The Phillies changed managers at Eugene, called on no-nonsense, big-jowled Southerner Lou Kahn to run a tighter ship. Kahn called a clubhouse meeting and demanded that his players get proper haircuts. Hank, whose hair was bushy but didn't quite reach his collar, entered Kahn's office. "I said, 'Lou, is this a rule of yours to shake everybody up, or is this organizational?'" Hank said. "'If it's organizational, then it's got to apply to the Phillies, the guys you're holding up as our models, and they've got longer hair than we do. Is that fair?' He said he'd call the Phillies' front office.

"Next day I show up at the yard and he says, 'You're suspended, no pay, and I don't want you in my clubhouse. Clear your gear out after the team's on the field.' All of a sudden I'm a terrorist.

"The wire services picked up the story. Letters started coming from all over: Go home, stay away from baseball, you Commie bastard. One mother blamed me for her daughter running off and marrying some long-haired freak. I stayed suspended for three, four weeks. Then the Phillies sold me to the Hawaii Islanders—a team with no big league affiliation. I knew then I'd never go to the Show.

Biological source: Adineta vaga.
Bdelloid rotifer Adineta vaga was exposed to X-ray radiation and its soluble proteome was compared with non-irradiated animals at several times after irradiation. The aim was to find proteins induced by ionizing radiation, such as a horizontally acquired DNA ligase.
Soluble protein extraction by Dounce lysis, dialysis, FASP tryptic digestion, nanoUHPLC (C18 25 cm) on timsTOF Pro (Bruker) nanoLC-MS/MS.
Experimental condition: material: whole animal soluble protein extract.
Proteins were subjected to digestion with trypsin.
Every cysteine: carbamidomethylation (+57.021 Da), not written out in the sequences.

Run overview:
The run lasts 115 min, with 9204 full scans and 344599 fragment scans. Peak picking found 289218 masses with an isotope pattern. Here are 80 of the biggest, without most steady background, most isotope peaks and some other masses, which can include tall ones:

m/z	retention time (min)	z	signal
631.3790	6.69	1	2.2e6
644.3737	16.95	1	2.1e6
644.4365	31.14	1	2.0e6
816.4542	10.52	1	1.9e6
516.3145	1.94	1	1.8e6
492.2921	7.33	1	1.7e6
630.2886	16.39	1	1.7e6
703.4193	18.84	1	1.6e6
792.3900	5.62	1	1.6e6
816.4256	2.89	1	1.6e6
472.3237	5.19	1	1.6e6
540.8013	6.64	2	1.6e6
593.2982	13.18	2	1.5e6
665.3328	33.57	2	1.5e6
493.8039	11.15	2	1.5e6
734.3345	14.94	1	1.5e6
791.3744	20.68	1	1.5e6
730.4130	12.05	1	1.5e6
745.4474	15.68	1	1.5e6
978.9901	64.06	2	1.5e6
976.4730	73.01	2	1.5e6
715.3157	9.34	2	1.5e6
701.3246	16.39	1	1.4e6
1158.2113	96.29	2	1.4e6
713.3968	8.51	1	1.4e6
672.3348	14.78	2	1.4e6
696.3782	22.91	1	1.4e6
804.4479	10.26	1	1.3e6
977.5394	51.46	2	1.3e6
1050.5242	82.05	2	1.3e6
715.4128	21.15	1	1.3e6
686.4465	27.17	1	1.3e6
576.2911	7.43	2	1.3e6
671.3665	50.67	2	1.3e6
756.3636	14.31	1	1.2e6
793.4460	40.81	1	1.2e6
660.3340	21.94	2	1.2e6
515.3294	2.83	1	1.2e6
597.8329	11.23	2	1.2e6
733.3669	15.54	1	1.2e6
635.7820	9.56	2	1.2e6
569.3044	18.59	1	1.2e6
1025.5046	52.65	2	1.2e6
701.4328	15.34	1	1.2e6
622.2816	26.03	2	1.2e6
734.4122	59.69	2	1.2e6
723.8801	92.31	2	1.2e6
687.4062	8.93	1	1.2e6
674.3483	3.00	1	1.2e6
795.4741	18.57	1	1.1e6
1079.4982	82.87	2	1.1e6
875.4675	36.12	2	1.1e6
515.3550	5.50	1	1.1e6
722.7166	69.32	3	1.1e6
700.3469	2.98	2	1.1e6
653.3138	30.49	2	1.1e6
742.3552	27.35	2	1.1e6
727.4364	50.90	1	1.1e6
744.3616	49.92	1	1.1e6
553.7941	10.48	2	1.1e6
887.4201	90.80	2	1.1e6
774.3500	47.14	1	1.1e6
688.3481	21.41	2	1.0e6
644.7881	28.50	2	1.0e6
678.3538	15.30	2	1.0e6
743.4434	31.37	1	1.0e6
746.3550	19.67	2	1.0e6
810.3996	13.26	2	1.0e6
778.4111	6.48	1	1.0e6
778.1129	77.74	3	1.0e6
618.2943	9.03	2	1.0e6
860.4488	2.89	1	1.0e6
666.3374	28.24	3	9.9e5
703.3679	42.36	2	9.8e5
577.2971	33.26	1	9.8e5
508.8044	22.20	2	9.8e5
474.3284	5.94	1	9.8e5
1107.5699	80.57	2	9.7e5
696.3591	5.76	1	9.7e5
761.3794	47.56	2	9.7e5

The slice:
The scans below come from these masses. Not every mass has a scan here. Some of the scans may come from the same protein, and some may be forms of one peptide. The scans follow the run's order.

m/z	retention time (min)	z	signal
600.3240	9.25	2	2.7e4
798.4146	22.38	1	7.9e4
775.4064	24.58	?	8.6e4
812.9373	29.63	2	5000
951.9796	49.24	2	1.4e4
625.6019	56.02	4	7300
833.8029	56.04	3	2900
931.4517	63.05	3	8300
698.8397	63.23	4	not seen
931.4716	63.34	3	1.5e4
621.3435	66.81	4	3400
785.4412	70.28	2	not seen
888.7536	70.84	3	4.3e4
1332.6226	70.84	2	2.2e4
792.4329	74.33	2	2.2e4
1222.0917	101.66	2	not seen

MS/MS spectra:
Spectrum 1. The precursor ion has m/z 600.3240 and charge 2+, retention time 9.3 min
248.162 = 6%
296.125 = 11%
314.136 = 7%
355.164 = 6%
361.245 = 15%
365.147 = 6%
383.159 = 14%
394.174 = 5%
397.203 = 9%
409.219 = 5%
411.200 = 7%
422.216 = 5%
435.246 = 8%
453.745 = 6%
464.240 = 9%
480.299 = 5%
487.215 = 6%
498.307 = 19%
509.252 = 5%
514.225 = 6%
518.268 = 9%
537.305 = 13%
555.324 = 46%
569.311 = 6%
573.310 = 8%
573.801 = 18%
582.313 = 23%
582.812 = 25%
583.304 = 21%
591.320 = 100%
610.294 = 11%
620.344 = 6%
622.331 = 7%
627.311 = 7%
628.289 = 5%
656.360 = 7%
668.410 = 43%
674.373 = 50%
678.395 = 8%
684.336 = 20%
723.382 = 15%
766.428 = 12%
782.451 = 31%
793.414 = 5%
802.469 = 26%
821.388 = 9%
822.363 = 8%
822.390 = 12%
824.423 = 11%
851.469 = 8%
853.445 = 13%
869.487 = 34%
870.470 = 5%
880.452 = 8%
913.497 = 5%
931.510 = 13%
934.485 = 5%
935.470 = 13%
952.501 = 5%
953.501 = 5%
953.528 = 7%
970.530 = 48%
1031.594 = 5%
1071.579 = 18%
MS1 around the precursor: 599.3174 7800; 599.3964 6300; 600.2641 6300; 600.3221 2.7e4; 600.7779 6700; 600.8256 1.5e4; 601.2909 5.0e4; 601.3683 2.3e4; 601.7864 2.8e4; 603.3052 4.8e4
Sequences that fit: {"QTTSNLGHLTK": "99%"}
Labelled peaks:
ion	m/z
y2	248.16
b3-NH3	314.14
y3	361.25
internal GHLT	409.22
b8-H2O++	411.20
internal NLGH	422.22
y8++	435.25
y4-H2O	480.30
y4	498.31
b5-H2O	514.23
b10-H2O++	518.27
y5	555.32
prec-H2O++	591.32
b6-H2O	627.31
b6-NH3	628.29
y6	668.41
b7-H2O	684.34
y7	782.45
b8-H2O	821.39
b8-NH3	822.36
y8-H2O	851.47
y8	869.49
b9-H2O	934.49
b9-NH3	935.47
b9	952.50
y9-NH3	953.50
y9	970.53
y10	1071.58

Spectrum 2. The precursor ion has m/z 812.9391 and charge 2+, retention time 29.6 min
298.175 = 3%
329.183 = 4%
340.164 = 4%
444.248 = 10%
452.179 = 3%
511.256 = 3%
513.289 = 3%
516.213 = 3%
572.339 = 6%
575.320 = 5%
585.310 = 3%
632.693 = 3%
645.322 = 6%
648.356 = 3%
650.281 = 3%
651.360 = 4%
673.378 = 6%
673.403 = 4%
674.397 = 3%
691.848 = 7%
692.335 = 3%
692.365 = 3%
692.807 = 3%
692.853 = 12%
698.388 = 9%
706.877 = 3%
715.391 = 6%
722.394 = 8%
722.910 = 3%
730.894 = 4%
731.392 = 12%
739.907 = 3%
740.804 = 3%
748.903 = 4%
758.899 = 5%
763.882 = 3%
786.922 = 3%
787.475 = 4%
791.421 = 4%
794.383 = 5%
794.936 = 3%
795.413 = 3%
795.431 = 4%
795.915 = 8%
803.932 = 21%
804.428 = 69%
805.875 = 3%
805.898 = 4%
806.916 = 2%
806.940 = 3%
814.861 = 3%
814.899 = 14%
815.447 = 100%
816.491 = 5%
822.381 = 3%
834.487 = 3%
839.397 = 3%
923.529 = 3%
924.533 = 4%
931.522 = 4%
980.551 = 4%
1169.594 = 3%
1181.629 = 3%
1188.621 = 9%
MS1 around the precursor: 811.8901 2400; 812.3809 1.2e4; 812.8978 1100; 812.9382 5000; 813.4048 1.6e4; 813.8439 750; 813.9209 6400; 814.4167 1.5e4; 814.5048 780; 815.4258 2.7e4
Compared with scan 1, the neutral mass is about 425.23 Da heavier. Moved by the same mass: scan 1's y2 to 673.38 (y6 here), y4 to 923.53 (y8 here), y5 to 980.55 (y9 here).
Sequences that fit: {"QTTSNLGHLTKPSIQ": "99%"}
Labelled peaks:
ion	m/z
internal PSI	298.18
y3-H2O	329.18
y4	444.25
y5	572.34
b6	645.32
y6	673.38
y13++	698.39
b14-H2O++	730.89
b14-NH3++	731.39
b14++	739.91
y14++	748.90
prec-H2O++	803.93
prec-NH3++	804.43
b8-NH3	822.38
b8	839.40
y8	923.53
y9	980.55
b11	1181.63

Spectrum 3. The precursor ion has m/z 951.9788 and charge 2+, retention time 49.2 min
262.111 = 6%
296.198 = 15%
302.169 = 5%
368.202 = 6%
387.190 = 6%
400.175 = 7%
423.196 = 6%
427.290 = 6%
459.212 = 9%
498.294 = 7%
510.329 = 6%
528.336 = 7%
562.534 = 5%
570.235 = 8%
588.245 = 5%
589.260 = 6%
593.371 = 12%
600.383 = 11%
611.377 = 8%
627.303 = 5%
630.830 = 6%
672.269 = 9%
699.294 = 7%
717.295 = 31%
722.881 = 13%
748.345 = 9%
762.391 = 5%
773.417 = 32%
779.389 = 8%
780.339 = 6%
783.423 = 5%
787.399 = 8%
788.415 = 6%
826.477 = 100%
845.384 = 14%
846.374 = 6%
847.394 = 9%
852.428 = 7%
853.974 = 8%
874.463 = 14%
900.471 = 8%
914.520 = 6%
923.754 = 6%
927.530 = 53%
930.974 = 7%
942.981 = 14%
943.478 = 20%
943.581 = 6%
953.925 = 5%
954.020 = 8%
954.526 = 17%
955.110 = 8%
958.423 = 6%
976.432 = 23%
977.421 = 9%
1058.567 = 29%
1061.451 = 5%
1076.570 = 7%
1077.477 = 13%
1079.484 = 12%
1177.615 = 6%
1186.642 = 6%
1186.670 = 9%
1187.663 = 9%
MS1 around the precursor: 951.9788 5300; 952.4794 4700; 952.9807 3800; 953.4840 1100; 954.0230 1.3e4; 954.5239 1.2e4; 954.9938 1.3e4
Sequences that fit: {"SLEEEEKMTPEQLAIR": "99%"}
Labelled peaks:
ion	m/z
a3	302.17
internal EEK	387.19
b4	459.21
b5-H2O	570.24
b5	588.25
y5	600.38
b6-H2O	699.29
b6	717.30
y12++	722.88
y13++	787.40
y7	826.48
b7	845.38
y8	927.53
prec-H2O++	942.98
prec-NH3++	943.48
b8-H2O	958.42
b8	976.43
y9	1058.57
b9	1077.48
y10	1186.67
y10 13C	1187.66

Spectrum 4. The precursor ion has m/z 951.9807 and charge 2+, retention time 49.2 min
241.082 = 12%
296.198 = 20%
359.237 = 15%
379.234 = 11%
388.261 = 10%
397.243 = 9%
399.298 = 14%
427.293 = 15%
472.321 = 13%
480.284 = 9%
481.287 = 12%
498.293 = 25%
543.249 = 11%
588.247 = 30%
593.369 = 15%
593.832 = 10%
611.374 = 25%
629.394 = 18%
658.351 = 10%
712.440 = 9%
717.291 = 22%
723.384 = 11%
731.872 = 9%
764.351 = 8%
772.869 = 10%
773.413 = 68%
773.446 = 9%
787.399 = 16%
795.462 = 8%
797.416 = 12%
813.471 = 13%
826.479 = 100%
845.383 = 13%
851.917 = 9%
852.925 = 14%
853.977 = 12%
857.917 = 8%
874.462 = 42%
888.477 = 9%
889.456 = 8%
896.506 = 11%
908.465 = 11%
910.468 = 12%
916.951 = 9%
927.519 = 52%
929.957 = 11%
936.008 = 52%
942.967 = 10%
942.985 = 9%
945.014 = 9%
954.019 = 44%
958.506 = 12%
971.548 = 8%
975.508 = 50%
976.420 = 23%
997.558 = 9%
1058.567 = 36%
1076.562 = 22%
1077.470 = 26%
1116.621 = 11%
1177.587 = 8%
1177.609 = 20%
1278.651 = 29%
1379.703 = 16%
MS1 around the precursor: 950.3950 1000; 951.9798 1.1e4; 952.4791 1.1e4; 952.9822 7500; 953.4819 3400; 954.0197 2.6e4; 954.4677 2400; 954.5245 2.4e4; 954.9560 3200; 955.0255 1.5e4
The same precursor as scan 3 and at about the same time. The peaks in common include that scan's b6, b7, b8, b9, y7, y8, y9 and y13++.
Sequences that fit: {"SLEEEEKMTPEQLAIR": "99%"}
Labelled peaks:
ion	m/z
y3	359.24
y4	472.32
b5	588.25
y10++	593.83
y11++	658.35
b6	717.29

"Oakland A's won the World Series a year or two later, with Afros and muttonchops and—." He stopped, whirled in mid-sentence and stabbed a finger at my shirt. "What's that?" he demanded.

I glanced down. Two small, faint letters were inscribed above my sinking heart.

"A logo!" he cried.

"But ... but you can barely see it," I spluttered.

He lit another cigarette and grunted. I couldn't be sure, through the haze and the mustache, what worked across his lips. It might've been a grin.

Maybe it was rebellion I was looking for. Not what passes for it in sports today. Not the diamond-crusted superstar backing the Benz away from the 18-bedroom mansion and the six other cars in the circular driveway to go prowl for something fresher than his wife as he rants about keeping it real.

A logoless man—yes, one existed! Hank began modeling for me his own line of shirts, ones he'd designed and hand-labeled. SAVE A FOREST. WHACK THE BUSHES, said one. The message he wore on his shirt at his Catholic high school's homecoming game a few years ago was larger and briefer: LEGALIZE WEED.

The rebel lasted two more years in baseball, including a winter in Guaymas, Mexico, where fans christened him El Pelo—the Hair—and chanted the nickname when he strode to the plate. At 29, in 1972, he was done.